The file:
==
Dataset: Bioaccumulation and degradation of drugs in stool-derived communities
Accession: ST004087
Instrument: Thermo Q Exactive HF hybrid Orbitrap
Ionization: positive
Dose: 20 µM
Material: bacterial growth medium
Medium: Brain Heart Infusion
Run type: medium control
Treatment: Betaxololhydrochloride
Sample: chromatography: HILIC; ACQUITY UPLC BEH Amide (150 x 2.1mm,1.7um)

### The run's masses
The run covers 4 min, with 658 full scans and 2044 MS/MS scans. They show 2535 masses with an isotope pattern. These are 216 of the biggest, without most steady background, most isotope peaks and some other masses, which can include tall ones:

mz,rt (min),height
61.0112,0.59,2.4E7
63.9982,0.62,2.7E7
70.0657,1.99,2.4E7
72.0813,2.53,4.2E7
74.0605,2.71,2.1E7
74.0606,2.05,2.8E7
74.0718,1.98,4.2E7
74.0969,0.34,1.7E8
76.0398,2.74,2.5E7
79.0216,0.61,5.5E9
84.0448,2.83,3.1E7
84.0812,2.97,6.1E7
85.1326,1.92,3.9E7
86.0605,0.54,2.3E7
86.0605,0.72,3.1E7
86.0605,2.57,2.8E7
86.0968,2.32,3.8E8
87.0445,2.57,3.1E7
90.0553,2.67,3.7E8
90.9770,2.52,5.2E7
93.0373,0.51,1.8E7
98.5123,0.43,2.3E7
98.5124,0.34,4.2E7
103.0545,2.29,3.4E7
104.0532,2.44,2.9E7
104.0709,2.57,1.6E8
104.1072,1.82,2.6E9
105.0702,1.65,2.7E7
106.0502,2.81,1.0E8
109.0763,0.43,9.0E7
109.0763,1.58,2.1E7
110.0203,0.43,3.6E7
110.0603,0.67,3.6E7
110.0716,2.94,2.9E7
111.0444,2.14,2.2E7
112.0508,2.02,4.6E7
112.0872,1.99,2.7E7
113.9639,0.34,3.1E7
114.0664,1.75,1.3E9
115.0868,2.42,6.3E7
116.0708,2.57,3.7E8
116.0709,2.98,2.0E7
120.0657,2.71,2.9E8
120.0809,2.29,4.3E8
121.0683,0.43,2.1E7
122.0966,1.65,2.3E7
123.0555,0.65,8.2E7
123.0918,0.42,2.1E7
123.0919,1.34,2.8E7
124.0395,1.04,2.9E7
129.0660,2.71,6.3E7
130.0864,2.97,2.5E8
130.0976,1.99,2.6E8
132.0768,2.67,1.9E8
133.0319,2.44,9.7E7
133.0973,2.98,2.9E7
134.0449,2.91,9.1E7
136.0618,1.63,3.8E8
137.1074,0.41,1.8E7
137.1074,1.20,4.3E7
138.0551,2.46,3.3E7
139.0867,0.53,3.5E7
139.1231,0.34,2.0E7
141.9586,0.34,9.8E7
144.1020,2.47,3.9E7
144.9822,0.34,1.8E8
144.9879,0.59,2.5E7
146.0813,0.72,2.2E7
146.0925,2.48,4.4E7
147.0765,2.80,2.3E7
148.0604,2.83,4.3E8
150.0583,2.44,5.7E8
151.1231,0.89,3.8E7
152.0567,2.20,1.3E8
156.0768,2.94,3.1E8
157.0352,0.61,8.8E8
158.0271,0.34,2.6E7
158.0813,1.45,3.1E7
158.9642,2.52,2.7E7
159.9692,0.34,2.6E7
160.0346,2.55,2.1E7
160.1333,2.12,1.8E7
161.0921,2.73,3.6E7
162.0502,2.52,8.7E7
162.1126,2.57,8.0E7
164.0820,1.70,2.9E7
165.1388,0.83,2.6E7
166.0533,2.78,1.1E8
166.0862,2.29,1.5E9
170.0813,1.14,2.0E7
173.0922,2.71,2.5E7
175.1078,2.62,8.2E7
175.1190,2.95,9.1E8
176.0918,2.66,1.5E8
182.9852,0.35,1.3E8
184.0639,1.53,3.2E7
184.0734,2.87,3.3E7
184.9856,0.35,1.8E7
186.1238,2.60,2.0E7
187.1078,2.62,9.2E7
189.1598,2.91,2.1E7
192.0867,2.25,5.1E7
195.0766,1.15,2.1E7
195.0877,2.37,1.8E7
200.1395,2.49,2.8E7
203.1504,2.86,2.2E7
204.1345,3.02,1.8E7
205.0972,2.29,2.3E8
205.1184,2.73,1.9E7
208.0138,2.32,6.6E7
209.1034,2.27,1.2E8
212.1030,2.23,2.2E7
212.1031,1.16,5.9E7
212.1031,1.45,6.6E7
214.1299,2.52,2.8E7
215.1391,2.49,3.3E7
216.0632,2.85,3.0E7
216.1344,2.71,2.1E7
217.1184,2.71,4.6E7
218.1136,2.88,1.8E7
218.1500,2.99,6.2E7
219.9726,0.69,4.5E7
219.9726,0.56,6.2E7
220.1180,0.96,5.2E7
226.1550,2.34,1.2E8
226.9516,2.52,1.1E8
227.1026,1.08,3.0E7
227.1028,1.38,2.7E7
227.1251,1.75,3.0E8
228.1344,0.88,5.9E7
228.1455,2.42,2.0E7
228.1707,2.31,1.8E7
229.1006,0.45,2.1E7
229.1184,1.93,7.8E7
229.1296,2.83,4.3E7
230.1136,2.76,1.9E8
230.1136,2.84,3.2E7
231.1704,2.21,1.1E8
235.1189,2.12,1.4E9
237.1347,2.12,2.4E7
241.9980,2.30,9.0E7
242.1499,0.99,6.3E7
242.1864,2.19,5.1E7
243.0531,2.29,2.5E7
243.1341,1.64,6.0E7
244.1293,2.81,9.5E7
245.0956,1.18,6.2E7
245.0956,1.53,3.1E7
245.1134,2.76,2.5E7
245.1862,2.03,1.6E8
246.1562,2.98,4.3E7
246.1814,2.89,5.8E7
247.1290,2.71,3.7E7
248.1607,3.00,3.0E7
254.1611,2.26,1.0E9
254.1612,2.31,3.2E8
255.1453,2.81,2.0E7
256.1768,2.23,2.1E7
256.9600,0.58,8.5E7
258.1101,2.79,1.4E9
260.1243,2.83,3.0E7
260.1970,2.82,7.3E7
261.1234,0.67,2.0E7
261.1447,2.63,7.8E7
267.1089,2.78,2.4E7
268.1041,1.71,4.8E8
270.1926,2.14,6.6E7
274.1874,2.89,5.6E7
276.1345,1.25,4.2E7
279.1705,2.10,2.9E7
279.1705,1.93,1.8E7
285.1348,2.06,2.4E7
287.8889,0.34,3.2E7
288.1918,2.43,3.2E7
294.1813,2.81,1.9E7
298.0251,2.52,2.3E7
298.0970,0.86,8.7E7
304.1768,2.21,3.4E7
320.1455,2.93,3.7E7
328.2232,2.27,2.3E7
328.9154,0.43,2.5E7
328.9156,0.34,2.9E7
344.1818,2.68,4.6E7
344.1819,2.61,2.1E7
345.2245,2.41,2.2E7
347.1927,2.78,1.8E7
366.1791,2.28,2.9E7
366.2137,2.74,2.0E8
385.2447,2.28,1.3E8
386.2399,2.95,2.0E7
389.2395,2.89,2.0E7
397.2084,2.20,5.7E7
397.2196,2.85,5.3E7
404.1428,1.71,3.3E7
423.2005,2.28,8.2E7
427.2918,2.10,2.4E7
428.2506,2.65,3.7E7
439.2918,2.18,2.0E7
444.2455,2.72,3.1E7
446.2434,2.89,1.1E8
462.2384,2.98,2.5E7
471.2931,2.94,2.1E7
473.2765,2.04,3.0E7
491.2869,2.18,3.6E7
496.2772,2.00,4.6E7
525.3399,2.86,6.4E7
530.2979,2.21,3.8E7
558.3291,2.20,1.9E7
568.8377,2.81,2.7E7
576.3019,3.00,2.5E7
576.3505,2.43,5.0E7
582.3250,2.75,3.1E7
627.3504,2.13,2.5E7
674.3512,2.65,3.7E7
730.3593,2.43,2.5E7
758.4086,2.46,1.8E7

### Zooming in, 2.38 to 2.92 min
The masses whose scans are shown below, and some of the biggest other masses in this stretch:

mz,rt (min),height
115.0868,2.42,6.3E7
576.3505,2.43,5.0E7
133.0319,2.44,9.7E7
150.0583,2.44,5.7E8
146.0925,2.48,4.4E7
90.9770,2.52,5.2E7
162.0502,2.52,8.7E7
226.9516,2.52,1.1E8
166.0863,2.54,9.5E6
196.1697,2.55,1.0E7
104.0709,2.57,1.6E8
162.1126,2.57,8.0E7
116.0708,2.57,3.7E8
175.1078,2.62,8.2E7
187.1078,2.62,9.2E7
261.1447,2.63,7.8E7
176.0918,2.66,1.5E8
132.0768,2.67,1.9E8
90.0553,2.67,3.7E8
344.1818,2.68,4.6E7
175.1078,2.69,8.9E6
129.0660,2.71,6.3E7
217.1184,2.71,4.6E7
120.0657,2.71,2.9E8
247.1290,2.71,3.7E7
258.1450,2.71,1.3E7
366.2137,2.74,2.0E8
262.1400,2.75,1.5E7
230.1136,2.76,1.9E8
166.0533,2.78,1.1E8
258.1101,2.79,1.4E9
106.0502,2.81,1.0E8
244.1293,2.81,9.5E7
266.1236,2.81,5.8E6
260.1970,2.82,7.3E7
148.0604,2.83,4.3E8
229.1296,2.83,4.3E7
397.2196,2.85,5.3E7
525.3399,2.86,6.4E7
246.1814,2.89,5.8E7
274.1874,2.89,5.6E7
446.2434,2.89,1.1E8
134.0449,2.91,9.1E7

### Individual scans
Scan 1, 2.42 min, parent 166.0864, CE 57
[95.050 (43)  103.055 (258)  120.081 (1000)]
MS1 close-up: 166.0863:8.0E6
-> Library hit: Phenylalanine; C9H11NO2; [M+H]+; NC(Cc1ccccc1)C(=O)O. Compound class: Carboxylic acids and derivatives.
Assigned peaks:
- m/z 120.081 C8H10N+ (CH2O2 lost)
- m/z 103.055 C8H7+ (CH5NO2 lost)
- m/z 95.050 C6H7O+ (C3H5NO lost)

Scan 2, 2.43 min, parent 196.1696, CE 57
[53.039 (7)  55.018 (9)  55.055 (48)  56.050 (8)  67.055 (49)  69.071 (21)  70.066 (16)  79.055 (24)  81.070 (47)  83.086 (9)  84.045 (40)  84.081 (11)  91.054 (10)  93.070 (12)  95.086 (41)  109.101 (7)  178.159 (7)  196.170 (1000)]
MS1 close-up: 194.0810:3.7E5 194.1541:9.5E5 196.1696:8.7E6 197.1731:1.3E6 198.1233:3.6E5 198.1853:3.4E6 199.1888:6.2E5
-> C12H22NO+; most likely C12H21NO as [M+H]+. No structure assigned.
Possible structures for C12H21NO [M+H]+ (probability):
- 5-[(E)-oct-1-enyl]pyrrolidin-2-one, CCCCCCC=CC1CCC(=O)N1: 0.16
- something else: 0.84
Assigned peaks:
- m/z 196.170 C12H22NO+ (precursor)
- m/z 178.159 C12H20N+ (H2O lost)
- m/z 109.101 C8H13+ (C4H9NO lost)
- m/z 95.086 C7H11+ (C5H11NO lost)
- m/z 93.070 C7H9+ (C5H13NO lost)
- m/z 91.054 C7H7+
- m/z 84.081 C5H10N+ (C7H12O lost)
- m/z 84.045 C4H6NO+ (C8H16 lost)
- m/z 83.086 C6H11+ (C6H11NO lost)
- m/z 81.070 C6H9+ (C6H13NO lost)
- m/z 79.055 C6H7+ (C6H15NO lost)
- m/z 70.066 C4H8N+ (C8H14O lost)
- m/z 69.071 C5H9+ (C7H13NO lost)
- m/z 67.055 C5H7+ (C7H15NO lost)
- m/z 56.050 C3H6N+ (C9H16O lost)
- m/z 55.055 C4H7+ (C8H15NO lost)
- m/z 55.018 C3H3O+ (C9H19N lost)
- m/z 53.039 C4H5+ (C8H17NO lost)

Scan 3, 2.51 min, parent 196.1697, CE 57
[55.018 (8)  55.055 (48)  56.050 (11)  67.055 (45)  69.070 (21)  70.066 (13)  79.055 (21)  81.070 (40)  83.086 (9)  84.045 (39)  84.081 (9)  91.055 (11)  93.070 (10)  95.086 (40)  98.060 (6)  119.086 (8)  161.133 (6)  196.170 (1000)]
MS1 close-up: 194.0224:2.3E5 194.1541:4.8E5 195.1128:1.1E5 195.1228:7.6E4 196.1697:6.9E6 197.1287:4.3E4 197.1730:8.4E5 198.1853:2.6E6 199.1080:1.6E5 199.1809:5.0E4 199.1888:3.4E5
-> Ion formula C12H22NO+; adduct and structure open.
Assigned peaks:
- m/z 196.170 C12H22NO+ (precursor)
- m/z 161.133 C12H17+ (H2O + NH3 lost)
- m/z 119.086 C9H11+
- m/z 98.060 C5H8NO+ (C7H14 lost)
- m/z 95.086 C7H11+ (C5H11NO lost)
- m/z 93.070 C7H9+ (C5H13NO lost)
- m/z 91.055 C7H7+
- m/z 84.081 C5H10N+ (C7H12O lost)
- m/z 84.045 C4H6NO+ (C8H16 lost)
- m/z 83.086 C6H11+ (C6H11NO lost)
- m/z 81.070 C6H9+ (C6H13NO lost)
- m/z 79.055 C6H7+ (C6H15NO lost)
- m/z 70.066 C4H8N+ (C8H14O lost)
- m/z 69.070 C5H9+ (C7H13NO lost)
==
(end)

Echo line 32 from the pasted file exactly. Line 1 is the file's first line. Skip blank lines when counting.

90.0553,2.67,3.7E8